There has been much recent chatter in the blogosphere on the declining audience for jazz. In the Wall Street Journal this weekend, Terry Teachout points out that in the process of becoming a self-conscious art music during the middle of the twentieth century, jazz music became no longer "capable of appealing to the same kind of mass audience that thrilled to the big bands of the swing era." Peter Hum investigated a number of approaches to expanding the jazz audience on Thursday, including hybridizing jazz with other musical forms (an approach which yielded mixed results during the 1970s), promoting younger artists more heavily, and getting John Scofield into the next guitar hero game (which I think would be a great idea regardless of the implications on the audience of jazz). At A Blog Supreme, Patrick Jarenwattananon notes that attendance at all "high-cultural activity" is down (likely due in part to the economic crisis), but is nonetheless troubled by the shrinking audience.
I think jazz musicians can take a lesson from alternative comedy in expanding the audience. In the wake of the comedy boom of the 1980s, a number of comedians like David Cross, Janeane Garafolo, and Patton Oswalt began looking for new venues for stand-up. The idea was to perform where their audience would already be, rather than pulling their fans into the already-established network of comedy clubs. As Nathan Rabin of the AV Club put it, "Fans of Comedians mainstays Patton Oswalt and Zack Galifianakis are more likely to check out an indie band at The Troubadour than shell out $40 to see a Tonight Show regular play Señor Ha Ha's Laughatarium." So why not follow your fans to their native setting?
While this movement initially grew out of Los Angeles, alternative comedy scenes also began to flourish in Seattle, New York, Chicago, and a number of other cities. What is important to remember, though, is that instead of altering their acts to make them more palatable to younger audiences, these comics simply brought there acts to venues where young people who would otherwise like their material would go to see a comedy show.
I do not know if the "answer" to jazz's audience question will be to move performances to indie rock clubs (though some performers, like The Bad Plus and Medeski Martin & Wood, already play a number of gigs each year at these kinds of venues), but I am certain that the current jazz club paradigm repels a good number of people from live jazz. The club itself is a good atmosphere for jazz; small and intimate, enabling a personal connection between artist and audience. But it is not everyone's ideal. This is not a new criticism. Jazz clubs are expensive (one night I saw Kenny Garrett in Miami at the now-defunct Arturo Sandoval's Jazz Cafe, and paid a $30 cover with a two-drink minimum on top of that - and those two drinks were not cheap). Compare that to an indie-rock venue, where you can see a good band for $20 (and the beer is cheaper).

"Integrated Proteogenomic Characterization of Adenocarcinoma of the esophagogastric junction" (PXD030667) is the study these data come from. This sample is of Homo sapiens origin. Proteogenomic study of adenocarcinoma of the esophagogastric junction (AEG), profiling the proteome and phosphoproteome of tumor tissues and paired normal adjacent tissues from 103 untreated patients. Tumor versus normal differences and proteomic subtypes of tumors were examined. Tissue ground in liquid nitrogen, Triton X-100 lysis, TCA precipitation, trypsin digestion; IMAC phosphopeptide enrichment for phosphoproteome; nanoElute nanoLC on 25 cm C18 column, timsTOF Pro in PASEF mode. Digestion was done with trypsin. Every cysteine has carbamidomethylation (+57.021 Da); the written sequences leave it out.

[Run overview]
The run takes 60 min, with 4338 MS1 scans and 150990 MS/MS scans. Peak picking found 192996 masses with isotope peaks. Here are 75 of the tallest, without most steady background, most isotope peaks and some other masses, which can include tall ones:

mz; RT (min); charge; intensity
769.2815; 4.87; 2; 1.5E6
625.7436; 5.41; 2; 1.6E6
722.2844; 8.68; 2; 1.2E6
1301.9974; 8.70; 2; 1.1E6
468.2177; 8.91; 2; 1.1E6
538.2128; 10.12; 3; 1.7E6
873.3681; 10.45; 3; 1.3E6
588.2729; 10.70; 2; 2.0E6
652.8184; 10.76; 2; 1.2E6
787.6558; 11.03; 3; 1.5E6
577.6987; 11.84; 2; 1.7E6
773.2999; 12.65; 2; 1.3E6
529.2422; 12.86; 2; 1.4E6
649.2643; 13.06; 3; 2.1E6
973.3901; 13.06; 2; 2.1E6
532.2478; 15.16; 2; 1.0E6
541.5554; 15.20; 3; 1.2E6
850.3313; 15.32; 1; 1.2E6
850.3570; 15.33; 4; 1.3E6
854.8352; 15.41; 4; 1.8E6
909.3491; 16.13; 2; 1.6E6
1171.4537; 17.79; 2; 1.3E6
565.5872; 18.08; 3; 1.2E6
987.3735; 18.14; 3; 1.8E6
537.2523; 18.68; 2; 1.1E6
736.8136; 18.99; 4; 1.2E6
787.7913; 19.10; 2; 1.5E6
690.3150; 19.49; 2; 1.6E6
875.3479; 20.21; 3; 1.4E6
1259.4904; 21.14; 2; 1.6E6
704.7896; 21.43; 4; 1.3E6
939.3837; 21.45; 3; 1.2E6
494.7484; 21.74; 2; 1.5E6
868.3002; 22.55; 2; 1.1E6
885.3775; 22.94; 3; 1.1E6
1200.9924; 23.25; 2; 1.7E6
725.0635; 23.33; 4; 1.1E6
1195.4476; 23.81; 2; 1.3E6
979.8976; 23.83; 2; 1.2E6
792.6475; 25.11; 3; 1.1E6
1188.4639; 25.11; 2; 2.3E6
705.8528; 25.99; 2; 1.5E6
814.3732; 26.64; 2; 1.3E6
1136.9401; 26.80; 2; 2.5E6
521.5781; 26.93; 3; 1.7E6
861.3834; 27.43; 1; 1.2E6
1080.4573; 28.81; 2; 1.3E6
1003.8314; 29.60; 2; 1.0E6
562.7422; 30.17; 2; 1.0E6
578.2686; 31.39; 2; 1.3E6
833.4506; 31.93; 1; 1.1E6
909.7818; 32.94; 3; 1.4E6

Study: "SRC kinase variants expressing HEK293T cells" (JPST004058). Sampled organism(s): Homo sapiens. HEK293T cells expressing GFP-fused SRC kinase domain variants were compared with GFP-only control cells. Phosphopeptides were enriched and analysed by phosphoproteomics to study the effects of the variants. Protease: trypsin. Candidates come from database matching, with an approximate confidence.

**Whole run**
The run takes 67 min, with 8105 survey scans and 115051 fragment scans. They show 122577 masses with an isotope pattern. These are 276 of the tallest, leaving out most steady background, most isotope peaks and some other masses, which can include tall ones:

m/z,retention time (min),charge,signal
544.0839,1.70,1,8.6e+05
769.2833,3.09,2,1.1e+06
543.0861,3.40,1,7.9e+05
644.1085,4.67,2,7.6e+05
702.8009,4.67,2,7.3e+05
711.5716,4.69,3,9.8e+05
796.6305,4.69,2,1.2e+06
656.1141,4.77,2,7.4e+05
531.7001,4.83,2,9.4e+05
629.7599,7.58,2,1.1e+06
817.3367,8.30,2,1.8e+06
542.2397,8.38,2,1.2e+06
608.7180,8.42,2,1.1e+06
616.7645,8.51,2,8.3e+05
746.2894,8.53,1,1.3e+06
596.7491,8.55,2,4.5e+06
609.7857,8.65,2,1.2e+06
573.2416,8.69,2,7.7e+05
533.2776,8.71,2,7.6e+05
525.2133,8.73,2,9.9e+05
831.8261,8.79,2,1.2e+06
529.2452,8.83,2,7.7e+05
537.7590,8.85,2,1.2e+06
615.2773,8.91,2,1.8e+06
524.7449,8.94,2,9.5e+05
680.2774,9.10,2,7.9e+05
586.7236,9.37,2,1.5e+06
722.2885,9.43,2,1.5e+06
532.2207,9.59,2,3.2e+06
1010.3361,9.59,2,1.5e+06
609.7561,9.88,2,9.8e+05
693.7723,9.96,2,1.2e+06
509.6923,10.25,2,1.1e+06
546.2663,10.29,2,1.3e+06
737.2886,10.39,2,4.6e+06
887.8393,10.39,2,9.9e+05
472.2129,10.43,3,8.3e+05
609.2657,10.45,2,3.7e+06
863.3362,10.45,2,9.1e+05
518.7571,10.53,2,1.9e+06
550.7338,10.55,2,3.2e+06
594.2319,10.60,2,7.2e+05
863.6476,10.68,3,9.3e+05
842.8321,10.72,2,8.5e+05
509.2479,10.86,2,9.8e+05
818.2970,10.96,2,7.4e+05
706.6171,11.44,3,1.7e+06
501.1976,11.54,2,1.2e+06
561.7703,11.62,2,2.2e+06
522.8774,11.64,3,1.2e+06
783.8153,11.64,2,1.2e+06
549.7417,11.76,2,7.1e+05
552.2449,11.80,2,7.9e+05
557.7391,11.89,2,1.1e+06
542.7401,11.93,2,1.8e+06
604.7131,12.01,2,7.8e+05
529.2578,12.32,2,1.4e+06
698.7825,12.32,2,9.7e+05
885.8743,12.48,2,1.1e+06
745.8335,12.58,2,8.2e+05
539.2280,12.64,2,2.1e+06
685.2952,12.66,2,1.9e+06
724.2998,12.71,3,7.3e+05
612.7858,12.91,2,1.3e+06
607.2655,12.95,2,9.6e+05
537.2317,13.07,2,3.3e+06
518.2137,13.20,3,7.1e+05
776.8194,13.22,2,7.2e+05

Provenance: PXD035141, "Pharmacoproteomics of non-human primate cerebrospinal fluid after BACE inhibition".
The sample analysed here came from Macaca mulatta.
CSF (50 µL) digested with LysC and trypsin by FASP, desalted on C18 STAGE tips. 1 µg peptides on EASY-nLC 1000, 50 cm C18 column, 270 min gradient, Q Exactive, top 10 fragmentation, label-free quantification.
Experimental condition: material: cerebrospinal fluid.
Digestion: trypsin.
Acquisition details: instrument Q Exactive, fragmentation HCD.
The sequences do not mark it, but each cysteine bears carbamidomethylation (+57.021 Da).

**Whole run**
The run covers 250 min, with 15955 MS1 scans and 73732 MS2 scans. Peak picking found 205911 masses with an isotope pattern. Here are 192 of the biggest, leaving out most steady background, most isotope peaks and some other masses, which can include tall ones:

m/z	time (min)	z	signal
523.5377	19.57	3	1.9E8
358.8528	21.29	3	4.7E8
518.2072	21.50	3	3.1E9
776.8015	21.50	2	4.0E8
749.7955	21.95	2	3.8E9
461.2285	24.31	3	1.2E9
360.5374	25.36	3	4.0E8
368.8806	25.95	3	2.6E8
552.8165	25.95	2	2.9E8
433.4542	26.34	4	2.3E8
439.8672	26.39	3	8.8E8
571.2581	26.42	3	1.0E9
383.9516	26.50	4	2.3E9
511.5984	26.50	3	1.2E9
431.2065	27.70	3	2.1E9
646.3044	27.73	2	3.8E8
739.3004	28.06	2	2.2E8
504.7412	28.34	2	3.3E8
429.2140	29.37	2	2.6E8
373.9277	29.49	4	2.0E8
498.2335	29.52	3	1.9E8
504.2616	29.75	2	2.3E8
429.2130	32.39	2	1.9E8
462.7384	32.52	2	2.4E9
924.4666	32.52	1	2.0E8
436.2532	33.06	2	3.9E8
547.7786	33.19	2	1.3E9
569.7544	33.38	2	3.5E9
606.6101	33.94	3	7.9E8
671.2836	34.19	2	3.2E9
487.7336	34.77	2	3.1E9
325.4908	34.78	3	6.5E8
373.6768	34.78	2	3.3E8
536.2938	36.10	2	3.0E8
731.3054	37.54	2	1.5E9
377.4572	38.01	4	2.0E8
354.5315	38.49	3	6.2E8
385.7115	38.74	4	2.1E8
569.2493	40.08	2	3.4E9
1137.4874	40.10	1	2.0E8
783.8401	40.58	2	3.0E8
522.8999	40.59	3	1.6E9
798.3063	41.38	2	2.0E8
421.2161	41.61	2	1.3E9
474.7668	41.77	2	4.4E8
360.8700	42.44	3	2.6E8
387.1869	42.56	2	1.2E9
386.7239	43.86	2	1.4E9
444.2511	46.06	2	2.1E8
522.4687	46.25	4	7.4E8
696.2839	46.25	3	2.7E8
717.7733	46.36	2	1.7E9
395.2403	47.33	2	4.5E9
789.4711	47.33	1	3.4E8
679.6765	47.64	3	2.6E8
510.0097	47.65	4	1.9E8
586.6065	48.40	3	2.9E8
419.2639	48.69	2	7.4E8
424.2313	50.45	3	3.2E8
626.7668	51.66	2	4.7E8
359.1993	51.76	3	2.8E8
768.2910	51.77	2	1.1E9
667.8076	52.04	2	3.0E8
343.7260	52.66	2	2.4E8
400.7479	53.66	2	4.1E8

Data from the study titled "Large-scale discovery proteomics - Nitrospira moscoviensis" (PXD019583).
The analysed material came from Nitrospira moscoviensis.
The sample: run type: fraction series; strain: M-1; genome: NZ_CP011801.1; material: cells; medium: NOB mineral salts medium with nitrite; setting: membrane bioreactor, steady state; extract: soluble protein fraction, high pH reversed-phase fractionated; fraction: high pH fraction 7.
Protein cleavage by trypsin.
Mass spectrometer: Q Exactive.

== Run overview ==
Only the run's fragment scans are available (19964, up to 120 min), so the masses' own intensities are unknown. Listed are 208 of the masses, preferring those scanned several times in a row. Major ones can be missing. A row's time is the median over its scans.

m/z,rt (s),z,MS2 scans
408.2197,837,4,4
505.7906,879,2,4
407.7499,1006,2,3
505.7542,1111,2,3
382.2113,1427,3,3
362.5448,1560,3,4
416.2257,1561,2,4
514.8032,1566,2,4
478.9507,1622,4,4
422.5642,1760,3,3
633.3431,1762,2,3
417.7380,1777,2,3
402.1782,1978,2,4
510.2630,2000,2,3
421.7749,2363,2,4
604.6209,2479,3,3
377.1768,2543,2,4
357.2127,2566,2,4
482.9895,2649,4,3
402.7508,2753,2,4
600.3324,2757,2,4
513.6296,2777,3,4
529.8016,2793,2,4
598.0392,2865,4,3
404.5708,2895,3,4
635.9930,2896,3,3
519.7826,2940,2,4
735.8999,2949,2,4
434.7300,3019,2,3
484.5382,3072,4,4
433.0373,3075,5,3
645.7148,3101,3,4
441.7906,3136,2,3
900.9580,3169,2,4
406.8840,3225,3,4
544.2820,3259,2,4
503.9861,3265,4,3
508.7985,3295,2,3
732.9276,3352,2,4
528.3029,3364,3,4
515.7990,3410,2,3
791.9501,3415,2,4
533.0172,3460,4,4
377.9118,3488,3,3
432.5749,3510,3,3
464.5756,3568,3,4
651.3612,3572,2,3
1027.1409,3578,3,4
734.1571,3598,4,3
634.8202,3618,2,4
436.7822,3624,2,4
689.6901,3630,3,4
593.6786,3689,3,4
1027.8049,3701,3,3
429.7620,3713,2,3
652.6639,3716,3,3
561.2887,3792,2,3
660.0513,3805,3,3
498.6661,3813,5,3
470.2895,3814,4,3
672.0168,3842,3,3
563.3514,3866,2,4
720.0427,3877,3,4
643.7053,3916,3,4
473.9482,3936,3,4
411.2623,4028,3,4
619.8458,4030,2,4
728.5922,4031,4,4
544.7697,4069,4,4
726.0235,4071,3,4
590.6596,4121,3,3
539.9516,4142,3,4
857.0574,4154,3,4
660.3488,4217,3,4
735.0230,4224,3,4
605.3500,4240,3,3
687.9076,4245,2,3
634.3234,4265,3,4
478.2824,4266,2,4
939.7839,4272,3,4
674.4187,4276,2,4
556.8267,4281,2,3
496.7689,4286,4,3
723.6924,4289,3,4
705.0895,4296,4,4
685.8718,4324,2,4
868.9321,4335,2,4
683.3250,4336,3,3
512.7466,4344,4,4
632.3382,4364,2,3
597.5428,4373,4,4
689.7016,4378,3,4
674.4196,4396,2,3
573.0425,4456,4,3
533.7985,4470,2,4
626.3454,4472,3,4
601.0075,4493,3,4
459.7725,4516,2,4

The 9:30 Club in Washington, DC, where you can see Son Volt, Mos Def, Janeane Garafolo, and The Bad Plus.
Jazz clubs are also not mixed-use. Most people listen to a variety of genres, and are more likely to attend shows at the same venue if it offers an eclectic range of performances. Jazz clubs, while housing a diversity of jazz artists, largely stick to jazz, which may limit the marketing possibilities for jazz. The 9:30 Club in Washington, DC, hosts a variety of acts ranging from hip hop to indie rock to standup comedy, as well as numerous points in between. It would seem like an advantage for the club itself to draw from diverse fanbases, and that at least a small part of the audience from a Mos Def show might be interested in seeing a jazz act at the same venue if they saw some promotional material (posters, flyers, etc.) for that act while at the Mos Def show (I believe the marketing term for this is cross-promotion).
Maybe we won't see thousands of budding young jazz fans flowing out from mixed-use venues like these, but it certainly would not hurt to try and expand the live-music model, which is limited mostly to jazz clubs and summer festivals. Jazz musicians may not reap the same rewards that alternative comics found, but they cannot wait around for their audience to find them, they must seek them out personally.
UPDATE: Howard Mandel thinks Teachout doth protest too much, while Jason Parker is onto something.
Vanguard photo via Professor Bop's flickrstream, 9:30 Club photo via Excess Void.